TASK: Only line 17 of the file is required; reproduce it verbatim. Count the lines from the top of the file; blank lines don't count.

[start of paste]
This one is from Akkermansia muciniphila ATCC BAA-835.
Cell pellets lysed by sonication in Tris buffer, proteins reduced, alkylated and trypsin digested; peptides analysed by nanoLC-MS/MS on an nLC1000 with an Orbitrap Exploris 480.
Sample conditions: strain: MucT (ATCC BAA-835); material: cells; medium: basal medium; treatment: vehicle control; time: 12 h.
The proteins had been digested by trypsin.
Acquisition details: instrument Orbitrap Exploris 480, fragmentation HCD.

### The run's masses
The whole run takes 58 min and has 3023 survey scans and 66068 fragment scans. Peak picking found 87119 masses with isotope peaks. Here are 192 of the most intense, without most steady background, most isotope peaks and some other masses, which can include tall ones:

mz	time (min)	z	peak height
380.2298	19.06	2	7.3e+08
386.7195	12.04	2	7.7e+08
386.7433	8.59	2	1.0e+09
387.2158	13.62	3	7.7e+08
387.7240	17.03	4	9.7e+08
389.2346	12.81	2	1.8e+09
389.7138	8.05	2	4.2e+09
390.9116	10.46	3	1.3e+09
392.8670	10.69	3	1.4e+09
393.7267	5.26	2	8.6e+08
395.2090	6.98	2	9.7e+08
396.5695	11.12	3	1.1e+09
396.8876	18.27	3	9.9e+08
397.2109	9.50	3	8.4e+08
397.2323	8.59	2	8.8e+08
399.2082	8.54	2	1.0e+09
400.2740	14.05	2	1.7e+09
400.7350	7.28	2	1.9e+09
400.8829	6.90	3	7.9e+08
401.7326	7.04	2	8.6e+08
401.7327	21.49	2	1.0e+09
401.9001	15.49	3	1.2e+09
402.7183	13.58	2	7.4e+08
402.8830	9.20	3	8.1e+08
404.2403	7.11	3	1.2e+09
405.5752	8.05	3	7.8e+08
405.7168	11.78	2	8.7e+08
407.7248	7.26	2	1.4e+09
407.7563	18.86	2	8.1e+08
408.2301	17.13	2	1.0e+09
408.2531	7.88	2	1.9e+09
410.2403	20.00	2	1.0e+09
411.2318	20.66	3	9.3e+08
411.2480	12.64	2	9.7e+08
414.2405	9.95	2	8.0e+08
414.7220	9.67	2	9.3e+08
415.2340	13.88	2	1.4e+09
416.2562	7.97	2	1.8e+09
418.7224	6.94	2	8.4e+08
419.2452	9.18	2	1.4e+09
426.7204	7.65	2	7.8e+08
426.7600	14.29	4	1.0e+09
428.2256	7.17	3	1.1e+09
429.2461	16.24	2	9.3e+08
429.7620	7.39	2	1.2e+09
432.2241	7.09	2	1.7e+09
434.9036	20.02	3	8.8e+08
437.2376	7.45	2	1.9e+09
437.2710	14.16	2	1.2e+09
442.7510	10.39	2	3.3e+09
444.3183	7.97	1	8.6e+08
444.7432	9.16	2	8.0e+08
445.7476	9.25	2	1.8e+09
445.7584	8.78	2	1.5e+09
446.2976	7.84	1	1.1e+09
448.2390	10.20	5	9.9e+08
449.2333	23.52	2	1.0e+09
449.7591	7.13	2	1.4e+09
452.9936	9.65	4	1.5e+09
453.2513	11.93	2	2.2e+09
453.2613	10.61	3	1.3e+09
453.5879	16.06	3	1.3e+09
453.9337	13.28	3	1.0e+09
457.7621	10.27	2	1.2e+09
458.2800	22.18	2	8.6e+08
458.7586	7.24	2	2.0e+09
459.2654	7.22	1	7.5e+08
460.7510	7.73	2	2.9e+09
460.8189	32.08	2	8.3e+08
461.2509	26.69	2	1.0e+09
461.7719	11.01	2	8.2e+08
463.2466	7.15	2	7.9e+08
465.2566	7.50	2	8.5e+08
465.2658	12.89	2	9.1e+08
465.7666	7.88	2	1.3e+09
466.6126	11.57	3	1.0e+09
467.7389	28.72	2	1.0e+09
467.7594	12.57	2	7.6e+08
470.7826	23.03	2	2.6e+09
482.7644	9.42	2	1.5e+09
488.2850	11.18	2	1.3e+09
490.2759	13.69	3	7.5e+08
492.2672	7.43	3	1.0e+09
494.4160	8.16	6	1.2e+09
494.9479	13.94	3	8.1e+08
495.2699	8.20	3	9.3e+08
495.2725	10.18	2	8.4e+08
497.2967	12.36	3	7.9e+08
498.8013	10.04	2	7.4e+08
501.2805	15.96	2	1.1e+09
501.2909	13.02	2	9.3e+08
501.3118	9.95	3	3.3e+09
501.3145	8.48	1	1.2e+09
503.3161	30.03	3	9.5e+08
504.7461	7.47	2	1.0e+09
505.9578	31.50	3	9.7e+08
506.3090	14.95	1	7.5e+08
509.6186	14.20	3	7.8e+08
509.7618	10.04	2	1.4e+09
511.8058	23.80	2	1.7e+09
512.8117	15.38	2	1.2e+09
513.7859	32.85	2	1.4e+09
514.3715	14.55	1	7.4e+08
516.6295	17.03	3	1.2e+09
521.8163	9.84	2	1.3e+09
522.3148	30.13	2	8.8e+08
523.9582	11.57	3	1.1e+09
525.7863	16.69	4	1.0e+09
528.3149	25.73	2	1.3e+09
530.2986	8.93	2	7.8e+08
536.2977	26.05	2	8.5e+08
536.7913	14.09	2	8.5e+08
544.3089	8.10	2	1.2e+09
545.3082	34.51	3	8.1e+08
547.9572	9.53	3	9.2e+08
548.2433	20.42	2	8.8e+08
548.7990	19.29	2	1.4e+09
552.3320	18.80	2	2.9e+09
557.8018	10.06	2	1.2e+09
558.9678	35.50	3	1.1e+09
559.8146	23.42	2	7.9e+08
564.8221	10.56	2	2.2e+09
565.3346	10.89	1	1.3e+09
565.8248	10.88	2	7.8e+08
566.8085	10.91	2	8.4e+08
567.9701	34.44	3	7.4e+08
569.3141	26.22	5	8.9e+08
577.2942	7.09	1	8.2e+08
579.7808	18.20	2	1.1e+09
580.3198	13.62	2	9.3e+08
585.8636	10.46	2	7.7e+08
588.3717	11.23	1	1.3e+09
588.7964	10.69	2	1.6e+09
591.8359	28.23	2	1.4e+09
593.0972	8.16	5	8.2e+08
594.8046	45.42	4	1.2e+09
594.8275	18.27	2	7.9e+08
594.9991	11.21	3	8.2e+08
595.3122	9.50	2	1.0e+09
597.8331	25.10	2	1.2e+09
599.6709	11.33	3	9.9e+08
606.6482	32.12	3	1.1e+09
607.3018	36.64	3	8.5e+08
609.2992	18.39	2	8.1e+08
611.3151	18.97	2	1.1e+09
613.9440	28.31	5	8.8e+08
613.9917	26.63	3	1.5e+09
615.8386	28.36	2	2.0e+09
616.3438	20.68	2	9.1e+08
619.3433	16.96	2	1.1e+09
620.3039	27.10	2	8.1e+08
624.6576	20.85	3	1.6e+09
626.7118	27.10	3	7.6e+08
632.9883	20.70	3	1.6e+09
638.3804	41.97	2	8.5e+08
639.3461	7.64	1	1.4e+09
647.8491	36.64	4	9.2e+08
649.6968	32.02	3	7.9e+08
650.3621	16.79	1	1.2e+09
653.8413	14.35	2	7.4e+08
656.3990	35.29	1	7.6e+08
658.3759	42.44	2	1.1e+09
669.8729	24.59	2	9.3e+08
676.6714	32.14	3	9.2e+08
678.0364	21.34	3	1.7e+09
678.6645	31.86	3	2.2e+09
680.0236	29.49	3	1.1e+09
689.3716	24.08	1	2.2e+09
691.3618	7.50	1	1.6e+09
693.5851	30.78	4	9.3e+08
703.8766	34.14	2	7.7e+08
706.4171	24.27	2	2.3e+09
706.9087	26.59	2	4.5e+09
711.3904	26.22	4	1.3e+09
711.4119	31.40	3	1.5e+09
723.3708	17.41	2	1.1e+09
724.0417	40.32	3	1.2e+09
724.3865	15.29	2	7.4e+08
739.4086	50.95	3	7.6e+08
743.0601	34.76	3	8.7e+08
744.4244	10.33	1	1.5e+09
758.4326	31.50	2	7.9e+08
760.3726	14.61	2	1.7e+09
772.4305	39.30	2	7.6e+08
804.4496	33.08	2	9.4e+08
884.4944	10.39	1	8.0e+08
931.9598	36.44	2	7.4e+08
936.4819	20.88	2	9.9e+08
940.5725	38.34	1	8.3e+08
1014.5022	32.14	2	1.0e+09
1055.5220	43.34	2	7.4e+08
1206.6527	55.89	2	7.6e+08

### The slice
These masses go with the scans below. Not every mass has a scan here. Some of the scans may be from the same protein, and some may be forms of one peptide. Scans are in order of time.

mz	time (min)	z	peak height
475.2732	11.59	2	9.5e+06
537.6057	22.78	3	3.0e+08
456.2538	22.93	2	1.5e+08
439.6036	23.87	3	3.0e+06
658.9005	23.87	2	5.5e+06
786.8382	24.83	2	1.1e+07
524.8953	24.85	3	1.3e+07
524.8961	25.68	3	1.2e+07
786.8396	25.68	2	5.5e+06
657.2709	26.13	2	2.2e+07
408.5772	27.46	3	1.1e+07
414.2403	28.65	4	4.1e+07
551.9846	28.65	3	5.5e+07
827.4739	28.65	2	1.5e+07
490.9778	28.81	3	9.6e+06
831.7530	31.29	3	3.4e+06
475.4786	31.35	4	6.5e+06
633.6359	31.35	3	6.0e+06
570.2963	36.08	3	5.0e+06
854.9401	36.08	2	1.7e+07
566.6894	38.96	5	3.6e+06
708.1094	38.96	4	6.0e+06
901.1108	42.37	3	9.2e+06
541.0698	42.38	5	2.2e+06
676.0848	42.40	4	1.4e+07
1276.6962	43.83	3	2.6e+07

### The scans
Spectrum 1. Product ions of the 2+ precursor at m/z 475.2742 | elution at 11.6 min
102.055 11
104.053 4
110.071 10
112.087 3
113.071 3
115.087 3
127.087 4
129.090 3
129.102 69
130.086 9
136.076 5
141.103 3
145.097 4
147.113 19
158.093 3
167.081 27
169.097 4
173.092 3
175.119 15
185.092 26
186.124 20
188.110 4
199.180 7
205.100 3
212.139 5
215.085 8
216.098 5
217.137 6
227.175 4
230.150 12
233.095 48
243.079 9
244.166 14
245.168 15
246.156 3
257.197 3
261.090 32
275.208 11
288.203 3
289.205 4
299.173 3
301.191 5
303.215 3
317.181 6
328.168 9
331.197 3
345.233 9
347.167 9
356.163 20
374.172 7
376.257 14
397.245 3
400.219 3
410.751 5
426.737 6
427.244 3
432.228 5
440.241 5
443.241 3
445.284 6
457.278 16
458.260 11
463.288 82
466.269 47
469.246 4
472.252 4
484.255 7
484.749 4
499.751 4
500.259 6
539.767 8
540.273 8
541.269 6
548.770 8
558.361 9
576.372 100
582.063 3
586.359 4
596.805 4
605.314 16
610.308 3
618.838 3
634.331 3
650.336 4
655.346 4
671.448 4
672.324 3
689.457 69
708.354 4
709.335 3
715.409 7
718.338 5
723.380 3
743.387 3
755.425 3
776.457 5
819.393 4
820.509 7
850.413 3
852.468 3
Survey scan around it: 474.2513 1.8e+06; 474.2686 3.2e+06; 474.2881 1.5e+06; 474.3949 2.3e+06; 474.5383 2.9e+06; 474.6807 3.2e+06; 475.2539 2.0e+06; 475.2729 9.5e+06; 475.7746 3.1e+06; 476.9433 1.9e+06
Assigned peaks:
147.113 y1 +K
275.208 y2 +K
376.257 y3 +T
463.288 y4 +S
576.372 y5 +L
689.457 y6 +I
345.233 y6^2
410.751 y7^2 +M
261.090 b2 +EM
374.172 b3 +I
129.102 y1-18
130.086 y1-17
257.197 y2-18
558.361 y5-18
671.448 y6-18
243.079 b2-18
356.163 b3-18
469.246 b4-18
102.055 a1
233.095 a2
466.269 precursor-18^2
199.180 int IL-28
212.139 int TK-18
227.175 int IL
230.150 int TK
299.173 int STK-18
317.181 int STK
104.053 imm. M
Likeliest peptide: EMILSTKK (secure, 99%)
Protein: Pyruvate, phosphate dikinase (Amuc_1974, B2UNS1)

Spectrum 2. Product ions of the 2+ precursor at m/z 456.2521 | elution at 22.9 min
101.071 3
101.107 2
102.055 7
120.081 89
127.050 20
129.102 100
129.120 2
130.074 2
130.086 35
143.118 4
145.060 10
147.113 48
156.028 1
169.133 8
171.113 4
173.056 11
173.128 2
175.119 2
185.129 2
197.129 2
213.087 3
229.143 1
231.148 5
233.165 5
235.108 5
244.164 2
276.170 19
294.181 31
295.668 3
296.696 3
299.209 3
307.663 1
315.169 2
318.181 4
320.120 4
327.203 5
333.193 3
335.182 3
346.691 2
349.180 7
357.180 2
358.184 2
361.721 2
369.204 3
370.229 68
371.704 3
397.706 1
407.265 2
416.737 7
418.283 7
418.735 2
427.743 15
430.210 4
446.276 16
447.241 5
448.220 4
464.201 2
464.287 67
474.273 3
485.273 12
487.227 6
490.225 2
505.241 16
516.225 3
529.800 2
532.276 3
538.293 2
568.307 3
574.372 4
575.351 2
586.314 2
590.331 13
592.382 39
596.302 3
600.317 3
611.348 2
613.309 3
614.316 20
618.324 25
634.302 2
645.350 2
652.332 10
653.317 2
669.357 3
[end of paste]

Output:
392.8670	10.69	3	1.4e+09